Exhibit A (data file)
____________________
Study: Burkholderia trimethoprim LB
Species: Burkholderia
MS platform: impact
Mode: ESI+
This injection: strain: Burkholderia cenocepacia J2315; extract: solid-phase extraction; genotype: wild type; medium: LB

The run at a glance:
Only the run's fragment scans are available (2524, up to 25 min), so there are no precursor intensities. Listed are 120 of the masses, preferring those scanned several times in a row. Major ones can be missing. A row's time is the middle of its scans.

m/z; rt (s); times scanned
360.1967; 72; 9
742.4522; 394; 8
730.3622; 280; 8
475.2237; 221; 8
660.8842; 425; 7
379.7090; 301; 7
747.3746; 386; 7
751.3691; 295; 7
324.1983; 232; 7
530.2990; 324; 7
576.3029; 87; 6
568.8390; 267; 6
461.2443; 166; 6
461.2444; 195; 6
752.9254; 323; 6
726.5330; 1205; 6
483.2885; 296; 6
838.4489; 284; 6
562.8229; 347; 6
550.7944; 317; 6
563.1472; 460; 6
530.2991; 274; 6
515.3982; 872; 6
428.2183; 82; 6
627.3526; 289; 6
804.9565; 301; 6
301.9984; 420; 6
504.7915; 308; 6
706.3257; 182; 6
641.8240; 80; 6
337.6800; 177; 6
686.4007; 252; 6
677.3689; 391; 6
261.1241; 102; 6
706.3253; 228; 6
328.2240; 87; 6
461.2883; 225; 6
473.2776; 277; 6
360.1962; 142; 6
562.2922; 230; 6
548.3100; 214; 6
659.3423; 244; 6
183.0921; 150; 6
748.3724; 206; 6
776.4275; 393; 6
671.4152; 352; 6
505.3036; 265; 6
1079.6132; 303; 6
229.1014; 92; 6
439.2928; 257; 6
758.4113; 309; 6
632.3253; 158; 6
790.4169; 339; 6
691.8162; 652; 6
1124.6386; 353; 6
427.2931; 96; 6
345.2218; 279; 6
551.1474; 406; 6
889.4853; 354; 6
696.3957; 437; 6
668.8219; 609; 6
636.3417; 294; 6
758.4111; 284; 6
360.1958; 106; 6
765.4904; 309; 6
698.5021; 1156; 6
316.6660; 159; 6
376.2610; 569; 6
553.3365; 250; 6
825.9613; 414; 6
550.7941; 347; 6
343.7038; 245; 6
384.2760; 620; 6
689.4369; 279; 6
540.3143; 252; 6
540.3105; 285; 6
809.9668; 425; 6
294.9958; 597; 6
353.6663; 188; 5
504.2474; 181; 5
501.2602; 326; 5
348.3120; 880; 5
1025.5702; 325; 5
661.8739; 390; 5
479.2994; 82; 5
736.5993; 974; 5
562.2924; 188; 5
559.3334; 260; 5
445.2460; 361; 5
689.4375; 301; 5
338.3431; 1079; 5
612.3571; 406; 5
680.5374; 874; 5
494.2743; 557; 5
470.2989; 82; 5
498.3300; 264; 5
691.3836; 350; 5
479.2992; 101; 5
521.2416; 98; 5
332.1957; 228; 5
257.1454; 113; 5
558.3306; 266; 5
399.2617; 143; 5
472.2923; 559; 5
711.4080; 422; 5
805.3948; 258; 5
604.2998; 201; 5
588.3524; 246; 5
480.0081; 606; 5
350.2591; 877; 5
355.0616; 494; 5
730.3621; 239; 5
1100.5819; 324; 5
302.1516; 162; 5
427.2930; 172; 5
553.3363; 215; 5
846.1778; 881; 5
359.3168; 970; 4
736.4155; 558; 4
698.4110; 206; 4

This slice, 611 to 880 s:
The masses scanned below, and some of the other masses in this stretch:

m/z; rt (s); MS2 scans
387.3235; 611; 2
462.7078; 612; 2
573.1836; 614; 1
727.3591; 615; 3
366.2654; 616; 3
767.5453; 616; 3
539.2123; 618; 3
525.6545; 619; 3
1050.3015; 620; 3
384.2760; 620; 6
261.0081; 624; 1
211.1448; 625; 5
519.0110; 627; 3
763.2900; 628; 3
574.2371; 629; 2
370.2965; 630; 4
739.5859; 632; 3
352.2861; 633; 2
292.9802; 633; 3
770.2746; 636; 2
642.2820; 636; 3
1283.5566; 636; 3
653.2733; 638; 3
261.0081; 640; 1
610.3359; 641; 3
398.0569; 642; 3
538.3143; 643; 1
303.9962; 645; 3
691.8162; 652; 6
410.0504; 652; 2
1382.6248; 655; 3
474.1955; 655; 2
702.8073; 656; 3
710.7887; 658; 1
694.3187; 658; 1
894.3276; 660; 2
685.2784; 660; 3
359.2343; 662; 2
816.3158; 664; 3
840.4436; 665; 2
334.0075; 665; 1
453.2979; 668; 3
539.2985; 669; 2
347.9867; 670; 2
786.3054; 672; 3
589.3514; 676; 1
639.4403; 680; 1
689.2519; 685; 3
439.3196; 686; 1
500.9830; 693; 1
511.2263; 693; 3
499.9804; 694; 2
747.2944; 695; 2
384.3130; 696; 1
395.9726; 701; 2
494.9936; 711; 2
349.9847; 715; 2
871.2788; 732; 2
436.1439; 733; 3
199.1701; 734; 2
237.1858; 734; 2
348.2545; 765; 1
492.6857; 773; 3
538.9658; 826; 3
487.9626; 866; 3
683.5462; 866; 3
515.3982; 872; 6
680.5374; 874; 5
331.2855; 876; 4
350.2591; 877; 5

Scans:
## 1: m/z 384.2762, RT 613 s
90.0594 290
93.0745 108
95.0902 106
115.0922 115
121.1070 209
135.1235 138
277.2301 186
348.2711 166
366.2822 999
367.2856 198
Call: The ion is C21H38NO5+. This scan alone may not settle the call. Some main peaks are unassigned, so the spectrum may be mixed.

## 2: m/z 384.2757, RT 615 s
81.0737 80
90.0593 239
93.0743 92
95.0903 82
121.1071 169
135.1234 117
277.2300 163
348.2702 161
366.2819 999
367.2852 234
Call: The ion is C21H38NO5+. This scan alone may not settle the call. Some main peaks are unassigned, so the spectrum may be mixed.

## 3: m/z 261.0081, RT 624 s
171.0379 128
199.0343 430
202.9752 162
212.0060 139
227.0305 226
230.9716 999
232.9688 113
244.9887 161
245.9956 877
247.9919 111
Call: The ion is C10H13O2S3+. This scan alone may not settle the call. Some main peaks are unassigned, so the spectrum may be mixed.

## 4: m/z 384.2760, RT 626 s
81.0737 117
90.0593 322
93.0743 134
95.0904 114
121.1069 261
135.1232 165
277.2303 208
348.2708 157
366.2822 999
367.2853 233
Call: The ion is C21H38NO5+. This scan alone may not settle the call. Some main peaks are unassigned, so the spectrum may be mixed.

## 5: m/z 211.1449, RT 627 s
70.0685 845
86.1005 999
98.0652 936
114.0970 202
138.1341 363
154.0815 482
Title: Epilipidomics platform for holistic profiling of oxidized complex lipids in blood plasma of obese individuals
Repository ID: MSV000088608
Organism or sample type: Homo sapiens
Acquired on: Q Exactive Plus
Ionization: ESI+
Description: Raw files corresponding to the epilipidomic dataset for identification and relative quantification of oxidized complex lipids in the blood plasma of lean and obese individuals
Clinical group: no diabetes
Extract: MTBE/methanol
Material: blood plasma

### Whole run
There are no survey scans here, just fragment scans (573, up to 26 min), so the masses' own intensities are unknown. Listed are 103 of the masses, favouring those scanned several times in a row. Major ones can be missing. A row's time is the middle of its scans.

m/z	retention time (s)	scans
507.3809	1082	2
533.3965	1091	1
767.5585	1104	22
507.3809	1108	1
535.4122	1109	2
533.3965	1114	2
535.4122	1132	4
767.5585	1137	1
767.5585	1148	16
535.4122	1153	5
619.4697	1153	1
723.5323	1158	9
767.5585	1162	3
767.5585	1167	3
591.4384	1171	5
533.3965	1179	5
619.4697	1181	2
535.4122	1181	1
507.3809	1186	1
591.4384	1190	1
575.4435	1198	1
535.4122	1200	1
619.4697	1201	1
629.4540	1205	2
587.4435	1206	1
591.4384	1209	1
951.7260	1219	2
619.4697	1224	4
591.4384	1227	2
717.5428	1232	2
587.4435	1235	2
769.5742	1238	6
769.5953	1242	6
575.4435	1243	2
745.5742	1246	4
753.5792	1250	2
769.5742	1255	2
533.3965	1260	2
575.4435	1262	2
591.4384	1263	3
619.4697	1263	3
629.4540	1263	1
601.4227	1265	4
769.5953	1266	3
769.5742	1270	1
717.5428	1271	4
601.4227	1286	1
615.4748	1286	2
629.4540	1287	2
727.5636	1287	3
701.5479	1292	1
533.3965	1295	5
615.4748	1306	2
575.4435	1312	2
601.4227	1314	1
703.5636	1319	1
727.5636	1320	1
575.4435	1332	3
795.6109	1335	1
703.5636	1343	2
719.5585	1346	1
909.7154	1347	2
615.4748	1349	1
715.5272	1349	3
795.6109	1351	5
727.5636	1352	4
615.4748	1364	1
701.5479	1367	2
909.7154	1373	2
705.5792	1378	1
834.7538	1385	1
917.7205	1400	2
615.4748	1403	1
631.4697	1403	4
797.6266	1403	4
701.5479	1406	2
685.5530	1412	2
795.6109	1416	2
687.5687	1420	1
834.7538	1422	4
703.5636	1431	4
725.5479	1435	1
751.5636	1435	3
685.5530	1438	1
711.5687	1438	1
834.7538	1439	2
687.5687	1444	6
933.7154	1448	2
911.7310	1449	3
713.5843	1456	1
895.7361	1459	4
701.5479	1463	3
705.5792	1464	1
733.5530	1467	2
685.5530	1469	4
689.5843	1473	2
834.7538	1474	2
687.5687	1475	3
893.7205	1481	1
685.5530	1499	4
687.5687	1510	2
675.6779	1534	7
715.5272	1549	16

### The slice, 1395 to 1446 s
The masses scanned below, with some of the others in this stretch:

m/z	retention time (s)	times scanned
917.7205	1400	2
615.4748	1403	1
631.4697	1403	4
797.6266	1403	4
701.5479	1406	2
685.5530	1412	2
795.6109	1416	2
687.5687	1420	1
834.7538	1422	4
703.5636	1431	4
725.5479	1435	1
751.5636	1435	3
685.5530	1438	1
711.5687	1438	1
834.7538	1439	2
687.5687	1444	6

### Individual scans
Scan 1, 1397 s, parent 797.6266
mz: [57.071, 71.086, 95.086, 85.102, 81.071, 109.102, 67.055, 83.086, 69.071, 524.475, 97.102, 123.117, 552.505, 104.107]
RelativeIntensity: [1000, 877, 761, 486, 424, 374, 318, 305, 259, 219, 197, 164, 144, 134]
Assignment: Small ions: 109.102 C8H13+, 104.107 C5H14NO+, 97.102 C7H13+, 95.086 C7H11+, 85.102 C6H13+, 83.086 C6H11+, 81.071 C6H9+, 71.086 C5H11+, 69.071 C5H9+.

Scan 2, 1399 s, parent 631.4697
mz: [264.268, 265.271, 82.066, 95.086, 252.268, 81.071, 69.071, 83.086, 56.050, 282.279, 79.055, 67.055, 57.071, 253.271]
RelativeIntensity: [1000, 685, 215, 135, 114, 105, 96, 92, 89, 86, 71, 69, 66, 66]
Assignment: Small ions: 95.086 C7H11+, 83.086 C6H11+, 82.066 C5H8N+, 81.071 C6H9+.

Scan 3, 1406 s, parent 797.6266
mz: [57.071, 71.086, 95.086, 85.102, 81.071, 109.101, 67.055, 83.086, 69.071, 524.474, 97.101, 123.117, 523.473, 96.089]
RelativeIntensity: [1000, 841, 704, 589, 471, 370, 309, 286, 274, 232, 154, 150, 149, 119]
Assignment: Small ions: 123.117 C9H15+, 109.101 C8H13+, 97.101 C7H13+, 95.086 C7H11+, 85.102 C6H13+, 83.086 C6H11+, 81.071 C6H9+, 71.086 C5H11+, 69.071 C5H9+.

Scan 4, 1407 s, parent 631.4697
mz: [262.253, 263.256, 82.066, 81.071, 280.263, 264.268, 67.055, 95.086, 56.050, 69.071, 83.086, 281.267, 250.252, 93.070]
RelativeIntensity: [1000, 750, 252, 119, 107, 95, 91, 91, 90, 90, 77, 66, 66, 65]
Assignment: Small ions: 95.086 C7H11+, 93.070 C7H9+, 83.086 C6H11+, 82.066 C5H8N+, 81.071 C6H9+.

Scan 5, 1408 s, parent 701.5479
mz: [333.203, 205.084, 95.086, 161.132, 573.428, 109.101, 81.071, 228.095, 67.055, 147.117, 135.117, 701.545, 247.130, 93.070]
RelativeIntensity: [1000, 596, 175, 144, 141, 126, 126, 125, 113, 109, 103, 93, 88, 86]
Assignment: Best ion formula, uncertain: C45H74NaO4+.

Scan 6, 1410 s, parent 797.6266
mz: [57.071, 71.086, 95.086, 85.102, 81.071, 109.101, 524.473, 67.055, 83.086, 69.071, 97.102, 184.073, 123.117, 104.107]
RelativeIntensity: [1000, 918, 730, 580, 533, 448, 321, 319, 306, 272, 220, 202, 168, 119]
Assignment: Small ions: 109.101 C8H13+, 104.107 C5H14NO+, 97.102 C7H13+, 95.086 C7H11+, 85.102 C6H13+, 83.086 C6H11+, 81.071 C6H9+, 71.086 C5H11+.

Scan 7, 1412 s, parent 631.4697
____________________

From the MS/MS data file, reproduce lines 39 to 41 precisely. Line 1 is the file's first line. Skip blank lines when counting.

337.6800; 177; 6
686.4007; 252; 6
677.3689; 391; 6